Share
News

3M Fires Back at Trump, Defiantly Continues To Support Canada, Mexico

Share

Mask manufacturer 3M pushed back against President Donald Trump on Friday, suggesting it would continue to export masks to Canada and Latin America in the midst of the coronavirus pandemic.

President Trump on Thursday evening invoked the Defense Production Act to force 3M to ramp up production of masks.

The order directed acting Homeland Security Secretary Chad Wolf to “use any and all authority available under the Act to acquire, from any appropriate subsidiary or affiliate of 3M Company, the number of N-95 respirators that the Administrator determines to be appropriate.”

In a Friday statement explaining the order, Trump said that the order is also intended to keep personal protective equipment distributors from exporting PPE to foreign purchasers who are “willing to pay significant premiums.”

“It will help ensure that needed PPE is kept in our country and gets to where it is needed to defeat the virus,” he said.

Trending:
Watch: Caitlin Clark Hits Tough Shot in Brittney Griner's Face as Fever Emerge Victorious

“Nothing in this order will interfere with the ability of PPE manufacturers to export when doing so is consistent with United States policy and in the national interest of the United States.”

Although 3M responded by saying the company is looking “forward to working with [the Federal Emergency Management Agency] to implement yesterday’s order,” it refused to comply with what it said was the Trump administration’s request that it cease exporting respirators manufactured in the United States to Latin America and Canada.

“There are, however, significant humanitarian implications of ceasing respirator supplies to healthcare workers in Canada and Latin America, where we are a critical supplier of respirators,” 3M’s statement read.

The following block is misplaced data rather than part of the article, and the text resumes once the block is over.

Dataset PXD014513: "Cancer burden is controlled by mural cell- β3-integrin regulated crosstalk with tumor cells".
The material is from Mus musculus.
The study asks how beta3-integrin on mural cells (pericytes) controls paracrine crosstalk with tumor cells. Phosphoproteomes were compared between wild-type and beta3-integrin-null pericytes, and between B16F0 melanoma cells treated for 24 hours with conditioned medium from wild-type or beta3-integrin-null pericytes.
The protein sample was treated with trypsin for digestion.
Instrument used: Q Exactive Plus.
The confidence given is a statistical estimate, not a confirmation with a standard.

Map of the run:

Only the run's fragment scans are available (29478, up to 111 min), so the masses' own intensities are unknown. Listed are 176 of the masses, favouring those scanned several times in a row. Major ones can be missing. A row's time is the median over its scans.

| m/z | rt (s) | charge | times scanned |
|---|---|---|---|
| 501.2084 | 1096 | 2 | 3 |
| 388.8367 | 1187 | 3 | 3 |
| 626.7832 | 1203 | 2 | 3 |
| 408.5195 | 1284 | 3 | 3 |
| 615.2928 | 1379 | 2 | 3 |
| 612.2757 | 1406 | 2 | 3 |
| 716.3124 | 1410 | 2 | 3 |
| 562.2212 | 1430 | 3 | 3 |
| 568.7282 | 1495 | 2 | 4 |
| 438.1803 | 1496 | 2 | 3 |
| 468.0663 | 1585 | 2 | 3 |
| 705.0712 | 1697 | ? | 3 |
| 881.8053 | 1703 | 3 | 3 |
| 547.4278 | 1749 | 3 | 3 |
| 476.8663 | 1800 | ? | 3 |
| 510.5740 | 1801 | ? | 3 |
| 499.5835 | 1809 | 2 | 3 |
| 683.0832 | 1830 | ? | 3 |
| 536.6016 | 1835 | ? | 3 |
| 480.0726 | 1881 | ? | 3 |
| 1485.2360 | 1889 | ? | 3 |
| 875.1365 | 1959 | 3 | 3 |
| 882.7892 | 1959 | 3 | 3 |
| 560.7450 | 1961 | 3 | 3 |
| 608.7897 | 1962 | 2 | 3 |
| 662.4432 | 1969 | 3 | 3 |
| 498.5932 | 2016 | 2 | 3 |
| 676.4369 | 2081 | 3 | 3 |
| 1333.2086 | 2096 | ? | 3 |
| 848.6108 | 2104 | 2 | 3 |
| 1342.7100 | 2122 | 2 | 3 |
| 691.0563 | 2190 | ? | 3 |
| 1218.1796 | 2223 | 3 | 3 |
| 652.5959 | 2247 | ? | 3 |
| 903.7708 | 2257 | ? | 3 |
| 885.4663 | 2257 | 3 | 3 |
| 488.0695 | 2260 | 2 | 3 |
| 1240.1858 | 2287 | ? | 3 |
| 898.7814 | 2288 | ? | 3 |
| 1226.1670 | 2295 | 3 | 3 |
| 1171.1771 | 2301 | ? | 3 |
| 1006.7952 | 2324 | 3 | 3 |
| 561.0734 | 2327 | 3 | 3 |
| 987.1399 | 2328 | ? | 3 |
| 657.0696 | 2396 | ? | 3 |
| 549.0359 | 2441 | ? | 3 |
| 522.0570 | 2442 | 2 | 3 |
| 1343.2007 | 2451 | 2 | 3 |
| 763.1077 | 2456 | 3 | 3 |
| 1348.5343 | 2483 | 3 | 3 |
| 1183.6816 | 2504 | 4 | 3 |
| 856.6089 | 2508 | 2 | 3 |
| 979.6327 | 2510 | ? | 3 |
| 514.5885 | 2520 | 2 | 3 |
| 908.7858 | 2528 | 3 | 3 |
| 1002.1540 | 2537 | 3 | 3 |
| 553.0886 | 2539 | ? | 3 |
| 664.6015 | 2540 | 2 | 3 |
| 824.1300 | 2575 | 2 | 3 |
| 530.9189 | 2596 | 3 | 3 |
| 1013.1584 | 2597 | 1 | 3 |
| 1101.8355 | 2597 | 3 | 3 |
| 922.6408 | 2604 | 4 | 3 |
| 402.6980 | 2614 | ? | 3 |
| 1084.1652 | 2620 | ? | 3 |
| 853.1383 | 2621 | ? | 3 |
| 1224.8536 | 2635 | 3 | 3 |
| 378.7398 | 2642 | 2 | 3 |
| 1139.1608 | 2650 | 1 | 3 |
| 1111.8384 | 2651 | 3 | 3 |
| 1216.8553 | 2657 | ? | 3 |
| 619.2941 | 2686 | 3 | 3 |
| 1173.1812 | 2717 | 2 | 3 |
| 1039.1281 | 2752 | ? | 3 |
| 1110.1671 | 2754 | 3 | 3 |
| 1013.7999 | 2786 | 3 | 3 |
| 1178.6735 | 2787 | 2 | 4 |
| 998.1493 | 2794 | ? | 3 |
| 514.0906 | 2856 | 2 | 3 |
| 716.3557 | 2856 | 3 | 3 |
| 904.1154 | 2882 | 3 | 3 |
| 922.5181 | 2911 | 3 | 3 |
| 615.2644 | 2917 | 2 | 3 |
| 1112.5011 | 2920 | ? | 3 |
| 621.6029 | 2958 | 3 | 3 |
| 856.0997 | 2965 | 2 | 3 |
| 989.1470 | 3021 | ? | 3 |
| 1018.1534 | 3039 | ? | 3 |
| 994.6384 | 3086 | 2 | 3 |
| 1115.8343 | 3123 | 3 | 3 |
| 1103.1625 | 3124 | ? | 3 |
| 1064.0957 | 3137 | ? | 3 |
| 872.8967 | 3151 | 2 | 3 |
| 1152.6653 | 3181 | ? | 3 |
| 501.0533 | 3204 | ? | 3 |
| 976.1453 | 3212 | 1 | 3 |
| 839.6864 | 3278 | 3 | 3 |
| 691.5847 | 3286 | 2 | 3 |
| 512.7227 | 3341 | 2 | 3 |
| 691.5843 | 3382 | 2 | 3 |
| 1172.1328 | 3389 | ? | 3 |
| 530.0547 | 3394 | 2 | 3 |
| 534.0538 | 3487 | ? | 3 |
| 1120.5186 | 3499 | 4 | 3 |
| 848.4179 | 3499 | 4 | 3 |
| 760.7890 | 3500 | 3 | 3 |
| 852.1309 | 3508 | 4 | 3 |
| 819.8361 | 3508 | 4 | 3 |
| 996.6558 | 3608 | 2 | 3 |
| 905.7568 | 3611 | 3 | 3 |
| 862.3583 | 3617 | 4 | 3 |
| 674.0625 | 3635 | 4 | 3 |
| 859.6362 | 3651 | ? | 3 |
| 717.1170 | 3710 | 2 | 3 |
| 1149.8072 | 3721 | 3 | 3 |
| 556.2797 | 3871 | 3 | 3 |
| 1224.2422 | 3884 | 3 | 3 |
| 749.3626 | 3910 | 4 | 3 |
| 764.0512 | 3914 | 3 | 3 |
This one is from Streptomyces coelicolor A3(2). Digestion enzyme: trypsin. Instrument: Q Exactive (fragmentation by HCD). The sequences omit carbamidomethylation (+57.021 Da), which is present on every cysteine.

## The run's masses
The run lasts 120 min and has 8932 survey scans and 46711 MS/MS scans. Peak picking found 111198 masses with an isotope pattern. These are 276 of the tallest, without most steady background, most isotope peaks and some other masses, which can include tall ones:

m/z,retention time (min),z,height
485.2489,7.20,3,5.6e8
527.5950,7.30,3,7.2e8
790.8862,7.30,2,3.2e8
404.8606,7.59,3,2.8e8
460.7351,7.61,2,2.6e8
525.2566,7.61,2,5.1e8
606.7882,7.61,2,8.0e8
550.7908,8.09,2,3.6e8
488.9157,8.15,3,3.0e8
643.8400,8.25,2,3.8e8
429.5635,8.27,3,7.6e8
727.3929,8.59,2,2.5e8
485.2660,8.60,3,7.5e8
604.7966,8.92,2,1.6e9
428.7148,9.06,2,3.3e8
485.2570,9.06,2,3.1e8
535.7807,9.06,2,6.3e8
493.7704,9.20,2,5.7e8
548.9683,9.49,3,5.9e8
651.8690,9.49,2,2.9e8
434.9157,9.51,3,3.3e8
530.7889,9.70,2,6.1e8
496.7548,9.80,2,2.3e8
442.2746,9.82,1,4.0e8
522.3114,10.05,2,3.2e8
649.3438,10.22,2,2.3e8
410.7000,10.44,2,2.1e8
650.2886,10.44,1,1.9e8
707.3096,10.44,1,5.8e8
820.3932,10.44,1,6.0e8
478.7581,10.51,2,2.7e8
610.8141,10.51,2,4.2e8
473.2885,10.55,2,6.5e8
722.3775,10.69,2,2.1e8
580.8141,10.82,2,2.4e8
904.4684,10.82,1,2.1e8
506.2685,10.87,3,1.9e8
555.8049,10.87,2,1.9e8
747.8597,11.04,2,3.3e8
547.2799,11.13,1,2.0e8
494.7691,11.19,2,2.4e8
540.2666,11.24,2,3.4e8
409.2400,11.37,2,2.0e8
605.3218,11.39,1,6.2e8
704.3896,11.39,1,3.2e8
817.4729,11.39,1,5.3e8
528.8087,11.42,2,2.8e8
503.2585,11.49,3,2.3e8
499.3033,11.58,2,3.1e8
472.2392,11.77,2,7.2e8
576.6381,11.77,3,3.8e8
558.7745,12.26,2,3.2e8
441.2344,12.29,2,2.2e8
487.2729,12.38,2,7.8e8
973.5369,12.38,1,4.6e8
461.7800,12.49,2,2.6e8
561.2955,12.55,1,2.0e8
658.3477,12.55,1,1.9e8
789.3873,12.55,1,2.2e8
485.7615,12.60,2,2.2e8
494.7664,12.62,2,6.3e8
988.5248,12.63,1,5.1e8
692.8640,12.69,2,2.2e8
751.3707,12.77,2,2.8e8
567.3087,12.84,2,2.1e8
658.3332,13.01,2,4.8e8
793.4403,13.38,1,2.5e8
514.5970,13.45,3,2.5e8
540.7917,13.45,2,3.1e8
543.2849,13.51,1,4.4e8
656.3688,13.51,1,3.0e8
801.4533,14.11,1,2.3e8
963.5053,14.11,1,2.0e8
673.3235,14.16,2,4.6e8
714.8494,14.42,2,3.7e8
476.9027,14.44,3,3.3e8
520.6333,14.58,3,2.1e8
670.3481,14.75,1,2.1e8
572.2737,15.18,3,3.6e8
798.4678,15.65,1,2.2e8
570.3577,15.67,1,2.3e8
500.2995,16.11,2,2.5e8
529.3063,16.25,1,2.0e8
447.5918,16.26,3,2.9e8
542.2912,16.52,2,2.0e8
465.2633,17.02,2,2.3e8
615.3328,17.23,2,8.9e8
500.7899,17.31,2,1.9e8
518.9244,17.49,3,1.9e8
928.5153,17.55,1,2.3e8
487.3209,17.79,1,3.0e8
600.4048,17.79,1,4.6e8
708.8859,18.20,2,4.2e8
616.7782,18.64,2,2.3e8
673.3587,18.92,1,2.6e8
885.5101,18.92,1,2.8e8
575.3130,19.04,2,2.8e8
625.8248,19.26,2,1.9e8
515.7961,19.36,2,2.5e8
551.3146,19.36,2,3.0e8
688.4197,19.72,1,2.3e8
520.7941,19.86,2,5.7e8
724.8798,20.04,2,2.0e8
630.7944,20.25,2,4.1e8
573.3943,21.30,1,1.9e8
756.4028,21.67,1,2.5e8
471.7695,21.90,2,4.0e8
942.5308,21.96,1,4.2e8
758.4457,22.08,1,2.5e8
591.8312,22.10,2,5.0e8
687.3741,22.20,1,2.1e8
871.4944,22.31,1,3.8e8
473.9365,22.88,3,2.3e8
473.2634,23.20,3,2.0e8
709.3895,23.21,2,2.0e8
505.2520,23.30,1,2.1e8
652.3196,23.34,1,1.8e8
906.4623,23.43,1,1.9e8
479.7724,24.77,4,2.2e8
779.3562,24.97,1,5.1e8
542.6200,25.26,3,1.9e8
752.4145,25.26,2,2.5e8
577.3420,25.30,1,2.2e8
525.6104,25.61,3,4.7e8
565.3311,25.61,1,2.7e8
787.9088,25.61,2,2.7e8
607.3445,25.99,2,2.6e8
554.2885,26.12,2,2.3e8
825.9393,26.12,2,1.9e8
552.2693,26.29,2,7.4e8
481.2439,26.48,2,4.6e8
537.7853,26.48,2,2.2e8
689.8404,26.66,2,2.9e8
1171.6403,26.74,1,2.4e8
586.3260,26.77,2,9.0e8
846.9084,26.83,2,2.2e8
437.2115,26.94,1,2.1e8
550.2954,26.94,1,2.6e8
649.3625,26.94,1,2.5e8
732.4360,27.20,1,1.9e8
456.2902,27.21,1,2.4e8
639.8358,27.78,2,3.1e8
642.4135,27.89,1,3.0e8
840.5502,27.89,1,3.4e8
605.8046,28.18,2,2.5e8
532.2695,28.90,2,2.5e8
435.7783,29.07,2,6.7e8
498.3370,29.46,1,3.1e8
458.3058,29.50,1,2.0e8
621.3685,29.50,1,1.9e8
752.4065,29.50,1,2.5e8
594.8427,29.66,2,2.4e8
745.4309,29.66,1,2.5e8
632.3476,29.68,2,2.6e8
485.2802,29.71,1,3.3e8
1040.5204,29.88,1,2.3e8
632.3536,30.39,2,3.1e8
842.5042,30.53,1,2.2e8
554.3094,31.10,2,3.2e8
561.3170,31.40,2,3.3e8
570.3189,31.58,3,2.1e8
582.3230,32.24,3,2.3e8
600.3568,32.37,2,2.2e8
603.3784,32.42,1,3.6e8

The manufacturer added that if it ceased exporting critical respirators, other countries were likely to “retaliate and do the same, as some have already done.”

Do you think 3M should focus on America first?

“If that were to occur, the net number of respirators being made available to the United States would actually decrease. That is the opposite of what we and the Administration, on behalf of the American people, both seek,” the statement read.

Canadian Prime Minister Justin Trudeau called the Trump administration’s order a “mistake,” the New York Post reported.

“It would be a mistake for both of our countries to limit our access to goods and personnel,” Trudeau said.

Ontario Premier Doug Ford added that the order could jeopardize Canadian health care workers who are fighting the coronavirus pandemic.

“The health and well-being of our frontline workers depend on these essential medical items and now more than ever our countries need to work together to combat COVID-19,” he tweeted.

Related:
Rep. Thomas Massie Gives New Details About Wife's Death, Responds to 'Conspiracy Theories'

Trump’s order came after the director of the Florida Division of Emergency Management, Jared Moskowitz, told Fox News host Tucker Carlson that he discovered 3M was favoring foreign buyers and had refused to sell him masks for health care workers on the frontlines in Florida.

“This is about the executives who decided not to put America first and it’s going to have devastating consequences,” Moskowitz said.

Truth and Accuracy

Submit a Correction →



We are committed to truth and accuracy in all of our journalism. Read our editorial standards.

Tags:
, , , , , ,
Share
Erin Coates was an editor for The Western Journal for over two years before becoming a news writer. A University of Oregon graduate, Erin has conducted research in data journalism and contributed to various publications as a writer and editor.
Erin Coates was an editor for The Western Journal for over two years before becoming a news writer. She grew up in San Diego, California, proceeding to attend the University of Oregon and graduate with honors holding a degree in journalism. During her time in Oregon, Erin was an associate editor for Ethos Magazine and a freelance writer for Eugene Magazine. She has conducted research in data journalism, which has been published in the book “Data Journalism: Past, Present and Future.” Erin is an avid runner with a heart for encouraging young girls and has served as a coach for the organization Girls on the Run. As a writer and editor, Erin strives to promote social dialogue and tell the story of those around her.
Birthplace
Tucson, Arizona
Nationality
American
Honors/Awards
Graduated with Honors
Education
Bachelor of Arts in Journalism, University of Oregon
Books Written
Contributor for Data Journalism: Past, Present and Future
Location
Prescott, Arizona
Languages Spoken
English, French
Topics of Expertise
Politics, Health, Entertainment, Faith




Conversation